I had contrasting experiences when poking around the virtualisation area. While talking to IBM partner VMWARE I asked if I would notice any difference in performance between VMWARE Server and Microsoft Virtual Server. The technical person was clear: you might not notice any difference in performance between those two tools. And this gave me an incentive to actually try their virtualisation software later to see it by myself.
He then pointed out that VMWARE ESX Server would be a completely different thing: you see, VMWARE ESX Server is installed in the bare metal, and requires no OS to run - unlike VMWARE Server (Windows, Linux) or Microsoft Virtual Server (Windows). So one less layer to worry about, which can actually speed things up. But wait for Microsoft Hypervisor technology to show up soon...
Now the "interesting": I walked to the Integral stand (flash-based site) to find out more about their vision of Utiliy Computing. It just happens that their computing on demand solution is the use of virtual environments on blade servers, providing customers with additional power if the need arises. Well, if I understood correctly what I was told, it's like "we can run as many virtual servers you need in our hosted solution and if your requirements grows we can order more blade servers". Which to me doesn't mean "instantaneous elastic and resilient computing" under certain conditions.
Note that this approach is a bit different to what some mainframe companies are doing, where extra computing power is delivered with every system and always available on demand, with clients paying for a set level of performance, and any excess automatically metered and then charged to the client's account. Note that IBM themselves also provide some "metered computing".
But what really surprised me was when I asked the consultant to tell me how their solution compared with Amazon EC2 (Amazon Elastic Compute Cloud) and Amazon S3 (Amazon Simple Storage Service) and he didn't know about these offerings - interesting because I dare say Amazon EC2 is the cream in terms of utility computing, while Amazon S3 is the top of storage virtualisation.
But, yes, I am planning to be at the IBM Forum 08 when it comes back to town.
You use a 3G wireless wide area network (WWAN) data card on a Windows Vista-based computer. The WWAN data card uses a connection that only receives data. However, you may find that the throughput is much less than the throughput of the same 3G WWAN data card when you use it on a Microsoft Windows XP-based computer.
This problem occurs because of the way that TCP receive window auto tuning is used in Windows Vista for connections that only receive data.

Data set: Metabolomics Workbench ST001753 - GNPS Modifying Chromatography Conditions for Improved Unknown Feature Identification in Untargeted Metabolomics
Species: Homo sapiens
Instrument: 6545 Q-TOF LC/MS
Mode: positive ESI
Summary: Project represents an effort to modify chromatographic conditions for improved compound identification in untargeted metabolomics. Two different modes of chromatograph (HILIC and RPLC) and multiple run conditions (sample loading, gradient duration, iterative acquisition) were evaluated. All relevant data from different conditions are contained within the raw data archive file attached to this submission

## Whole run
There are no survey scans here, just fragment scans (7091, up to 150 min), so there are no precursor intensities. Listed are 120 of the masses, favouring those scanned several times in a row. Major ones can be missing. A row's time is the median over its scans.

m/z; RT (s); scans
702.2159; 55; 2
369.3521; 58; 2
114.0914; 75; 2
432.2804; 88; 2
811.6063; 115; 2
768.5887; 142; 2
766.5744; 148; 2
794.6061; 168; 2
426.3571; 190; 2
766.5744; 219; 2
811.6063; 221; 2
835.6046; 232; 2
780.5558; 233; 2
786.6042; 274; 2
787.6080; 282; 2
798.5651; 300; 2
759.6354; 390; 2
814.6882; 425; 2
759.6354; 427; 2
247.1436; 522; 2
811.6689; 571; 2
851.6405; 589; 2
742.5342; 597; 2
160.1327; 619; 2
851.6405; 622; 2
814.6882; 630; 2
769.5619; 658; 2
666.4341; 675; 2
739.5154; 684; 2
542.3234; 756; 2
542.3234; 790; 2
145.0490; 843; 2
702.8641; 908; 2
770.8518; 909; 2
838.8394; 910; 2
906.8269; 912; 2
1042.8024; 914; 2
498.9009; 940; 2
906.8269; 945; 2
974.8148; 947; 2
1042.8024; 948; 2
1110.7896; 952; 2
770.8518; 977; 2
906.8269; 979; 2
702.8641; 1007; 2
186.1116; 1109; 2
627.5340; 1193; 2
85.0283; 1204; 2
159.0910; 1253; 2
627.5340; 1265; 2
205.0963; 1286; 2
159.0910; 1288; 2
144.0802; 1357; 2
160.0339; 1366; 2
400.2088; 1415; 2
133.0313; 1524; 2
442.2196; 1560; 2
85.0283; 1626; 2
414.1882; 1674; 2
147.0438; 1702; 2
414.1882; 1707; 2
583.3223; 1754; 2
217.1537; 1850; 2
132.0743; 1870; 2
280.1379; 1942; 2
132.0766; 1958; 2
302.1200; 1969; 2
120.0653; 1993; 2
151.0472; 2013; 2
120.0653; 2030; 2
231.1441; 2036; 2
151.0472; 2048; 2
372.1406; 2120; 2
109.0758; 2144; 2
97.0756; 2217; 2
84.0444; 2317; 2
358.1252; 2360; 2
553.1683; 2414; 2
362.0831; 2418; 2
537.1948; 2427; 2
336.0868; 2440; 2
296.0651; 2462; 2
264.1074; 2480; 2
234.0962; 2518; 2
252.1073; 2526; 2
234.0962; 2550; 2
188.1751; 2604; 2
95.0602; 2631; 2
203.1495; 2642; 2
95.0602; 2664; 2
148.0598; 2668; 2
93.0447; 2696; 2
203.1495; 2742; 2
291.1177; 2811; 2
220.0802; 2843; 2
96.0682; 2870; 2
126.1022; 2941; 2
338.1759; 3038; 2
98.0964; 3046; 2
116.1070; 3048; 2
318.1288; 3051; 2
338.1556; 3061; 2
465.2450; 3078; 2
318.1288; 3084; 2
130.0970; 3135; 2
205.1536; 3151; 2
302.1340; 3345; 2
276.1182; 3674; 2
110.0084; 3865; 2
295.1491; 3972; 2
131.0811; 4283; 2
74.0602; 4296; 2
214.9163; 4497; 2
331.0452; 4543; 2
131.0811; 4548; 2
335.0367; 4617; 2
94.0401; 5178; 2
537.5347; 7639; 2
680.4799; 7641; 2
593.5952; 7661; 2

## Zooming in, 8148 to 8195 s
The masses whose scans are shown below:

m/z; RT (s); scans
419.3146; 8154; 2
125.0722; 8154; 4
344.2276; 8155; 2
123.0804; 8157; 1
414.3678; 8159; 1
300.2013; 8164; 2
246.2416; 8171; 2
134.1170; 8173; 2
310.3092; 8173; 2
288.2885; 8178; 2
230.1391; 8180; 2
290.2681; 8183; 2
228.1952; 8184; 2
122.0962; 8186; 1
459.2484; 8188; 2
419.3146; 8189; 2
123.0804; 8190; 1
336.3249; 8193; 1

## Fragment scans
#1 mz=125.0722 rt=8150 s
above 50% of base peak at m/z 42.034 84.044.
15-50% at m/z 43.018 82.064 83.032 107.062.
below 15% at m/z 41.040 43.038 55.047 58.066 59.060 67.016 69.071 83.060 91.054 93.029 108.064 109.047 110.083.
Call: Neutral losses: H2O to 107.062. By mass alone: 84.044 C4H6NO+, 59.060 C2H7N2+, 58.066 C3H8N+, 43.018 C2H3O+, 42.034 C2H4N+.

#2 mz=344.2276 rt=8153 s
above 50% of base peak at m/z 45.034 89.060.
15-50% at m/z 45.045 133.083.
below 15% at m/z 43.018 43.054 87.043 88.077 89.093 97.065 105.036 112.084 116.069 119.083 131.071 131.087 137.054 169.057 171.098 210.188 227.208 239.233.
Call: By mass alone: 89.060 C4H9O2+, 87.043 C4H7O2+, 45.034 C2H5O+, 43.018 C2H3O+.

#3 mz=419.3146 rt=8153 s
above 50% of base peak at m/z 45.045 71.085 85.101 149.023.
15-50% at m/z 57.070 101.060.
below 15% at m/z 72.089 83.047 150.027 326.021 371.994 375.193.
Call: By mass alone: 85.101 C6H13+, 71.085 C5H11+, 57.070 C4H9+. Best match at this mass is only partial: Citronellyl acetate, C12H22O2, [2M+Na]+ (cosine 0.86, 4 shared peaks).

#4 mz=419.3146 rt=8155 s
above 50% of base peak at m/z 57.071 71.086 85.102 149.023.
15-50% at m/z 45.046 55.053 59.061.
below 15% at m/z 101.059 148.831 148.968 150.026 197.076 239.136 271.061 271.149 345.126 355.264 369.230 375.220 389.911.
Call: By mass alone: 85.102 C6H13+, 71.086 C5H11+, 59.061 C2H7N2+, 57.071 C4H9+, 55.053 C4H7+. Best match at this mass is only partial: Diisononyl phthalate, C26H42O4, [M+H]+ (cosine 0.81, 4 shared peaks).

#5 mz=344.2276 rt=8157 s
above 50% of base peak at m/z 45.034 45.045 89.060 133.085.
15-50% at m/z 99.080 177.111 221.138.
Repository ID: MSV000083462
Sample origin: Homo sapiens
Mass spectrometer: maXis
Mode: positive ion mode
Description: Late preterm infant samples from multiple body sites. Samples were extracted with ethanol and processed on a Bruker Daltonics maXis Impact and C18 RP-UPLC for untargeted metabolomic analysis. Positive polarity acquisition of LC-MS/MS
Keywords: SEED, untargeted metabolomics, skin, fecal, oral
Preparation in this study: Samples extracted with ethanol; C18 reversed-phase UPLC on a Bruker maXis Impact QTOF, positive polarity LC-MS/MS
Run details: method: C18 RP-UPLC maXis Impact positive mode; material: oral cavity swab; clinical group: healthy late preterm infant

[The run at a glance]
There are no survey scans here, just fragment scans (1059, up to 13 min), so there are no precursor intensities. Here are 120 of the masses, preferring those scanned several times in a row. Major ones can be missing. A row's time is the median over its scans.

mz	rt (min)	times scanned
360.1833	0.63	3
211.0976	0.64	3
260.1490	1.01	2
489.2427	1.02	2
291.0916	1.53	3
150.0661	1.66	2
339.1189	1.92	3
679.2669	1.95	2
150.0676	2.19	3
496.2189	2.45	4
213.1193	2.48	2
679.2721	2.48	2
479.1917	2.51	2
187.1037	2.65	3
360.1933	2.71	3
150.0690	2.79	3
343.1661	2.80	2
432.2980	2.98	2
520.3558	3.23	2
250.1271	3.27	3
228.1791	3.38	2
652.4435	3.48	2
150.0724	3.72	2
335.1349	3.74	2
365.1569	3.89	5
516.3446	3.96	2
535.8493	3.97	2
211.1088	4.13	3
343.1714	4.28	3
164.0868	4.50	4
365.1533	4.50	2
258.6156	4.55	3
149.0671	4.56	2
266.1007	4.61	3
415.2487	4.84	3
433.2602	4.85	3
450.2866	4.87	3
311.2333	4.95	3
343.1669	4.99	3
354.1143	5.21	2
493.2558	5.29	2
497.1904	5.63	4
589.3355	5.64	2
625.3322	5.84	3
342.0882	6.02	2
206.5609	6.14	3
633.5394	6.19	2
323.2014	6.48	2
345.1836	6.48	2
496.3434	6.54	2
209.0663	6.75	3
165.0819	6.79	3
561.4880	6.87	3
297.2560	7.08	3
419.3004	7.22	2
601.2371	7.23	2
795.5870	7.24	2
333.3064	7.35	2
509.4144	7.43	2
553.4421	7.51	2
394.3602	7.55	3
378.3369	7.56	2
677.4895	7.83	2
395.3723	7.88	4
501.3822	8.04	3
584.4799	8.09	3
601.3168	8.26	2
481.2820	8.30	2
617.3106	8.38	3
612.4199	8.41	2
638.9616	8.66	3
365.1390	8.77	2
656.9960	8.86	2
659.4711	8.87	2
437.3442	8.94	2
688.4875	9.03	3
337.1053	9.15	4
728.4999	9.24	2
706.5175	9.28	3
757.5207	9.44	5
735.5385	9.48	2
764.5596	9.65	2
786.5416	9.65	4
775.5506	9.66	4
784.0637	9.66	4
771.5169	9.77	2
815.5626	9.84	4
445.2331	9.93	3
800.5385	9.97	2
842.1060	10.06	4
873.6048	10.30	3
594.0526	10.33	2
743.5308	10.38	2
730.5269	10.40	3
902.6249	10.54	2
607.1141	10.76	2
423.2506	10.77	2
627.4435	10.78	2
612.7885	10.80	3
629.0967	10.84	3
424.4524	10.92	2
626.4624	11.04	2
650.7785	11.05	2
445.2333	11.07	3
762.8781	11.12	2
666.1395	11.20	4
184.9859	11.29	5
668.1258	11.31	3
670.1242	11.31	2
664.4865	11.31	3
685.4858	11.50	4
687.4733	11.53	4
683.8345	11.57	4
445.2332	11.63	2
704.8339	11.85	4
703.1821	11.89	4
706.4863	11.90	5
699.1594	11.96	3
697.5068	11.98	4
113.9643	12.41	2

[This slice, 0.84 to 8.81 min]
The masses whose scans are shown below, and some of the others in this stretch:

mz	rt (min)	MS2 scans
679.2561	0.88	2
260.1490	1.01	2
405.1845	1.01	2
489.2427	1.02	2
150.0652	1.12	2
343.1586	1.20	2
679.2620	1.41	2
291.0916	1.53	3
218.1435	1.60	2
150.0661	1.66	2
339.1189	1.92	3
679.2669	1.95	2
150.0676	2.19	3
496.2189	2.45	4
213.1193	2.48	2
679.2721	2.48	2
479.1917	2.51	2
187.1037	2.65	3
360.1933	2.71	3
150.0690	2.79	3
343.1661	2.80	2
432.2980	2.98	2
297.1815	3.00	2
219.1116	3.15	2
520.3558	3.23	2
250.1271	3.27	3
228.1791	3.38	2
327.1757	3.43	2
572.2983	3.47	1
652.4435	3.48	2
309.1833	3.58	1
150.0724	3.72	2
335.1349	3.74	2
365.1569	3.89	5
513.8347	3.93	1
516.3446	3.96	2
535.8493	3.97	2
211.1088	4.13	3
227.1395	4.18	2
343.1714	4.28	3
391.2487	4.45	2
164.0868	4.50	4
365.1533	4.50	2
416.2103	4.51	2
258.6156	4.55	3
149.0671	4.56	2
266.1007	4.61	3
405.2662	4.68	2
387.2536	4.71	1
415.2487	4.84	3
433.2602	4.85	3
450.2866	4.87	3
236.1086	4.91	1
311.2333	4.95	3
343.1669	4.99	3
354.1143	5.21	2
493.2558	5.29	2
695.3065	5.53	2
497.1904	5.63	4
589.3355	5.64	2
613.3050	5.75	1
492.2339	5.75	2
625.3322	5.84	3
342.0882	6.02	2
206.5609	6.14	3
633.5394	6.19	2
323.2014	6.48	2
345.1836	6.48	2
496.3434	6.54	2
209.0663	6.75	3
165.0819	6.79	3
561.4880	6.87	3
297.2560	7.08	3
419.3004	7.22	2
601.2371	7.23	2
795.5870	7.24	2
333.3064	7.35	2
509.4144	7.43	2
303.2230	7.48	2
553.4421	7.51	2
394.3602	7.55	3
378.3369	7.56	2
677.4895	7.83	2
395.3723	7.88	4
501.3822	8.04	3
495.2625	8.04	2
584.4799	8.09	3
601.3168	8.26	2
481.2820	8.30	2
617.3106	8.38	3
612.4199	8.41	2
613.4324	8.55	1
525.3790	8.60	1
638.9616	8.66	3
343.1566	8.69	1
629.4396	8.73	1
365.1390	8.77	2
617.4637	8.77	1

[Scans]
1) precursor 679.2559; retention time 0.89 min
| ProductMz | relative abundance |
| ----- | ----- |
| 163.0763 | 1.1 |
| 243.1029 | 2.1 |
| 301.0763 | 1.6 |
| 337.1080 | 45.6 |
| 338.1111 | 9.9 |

Windows Vista obtains a round-trip time (RTT) estimate at the time of connection setup and every time that a new segment of data that is transmitted. A connection that only receives data is limited to the single RTT sample that is obtained at the time of connection setup. Because the connection only receives data, the connection cannot "converge" to the actual RTT of the connection. For example, because the RTT data may fluctuate for various reasons, a "converge" operation is performed to estimate a meaningful RTT by using blending current and previous RTT data. However, if the connection cannot converge to the actual RTT of the connection, the bandwidth delay product (BDP) estimate that Vista obtains is also incorrect. Therefore, the connection's receive window is limited, and throughput of the connected transmission network is reduced.
I believe most users will actually purchase a turn-key solution, a box ready to go from some partners, such as HP (pictured) and others.
But then you read some "expert" blogger comments such as this, and you have to really start thinking where this comes from:
On August 27, 2007, Windows Home Server is supposed to be released, and I'm in no hurry at all to buy it. I think there is no purpose for it! Who is really going to spend money on buying a new computer and operating system, just so they can share their files with other people? Home Server is said to cost around $500!
Wow! $500 is cheaper than some NAS devices. And it's not only for sharing files with other people. It's for home LAN management and maintenance, automatic backup with mirroring, easy restore tools, media distribution and more.
But if you keep reading it's clear he doesn't know it:
Before you go bashing me, just remember – I have not tried Home Server, and not many people have!
What I just said could be completely wrong! Home Server could be a huge breakthrough in technology, for all I know! I just think it's too expensive and too limited to Windows XP and Vista.
So you have not tried it and issue an expert opinion anyway?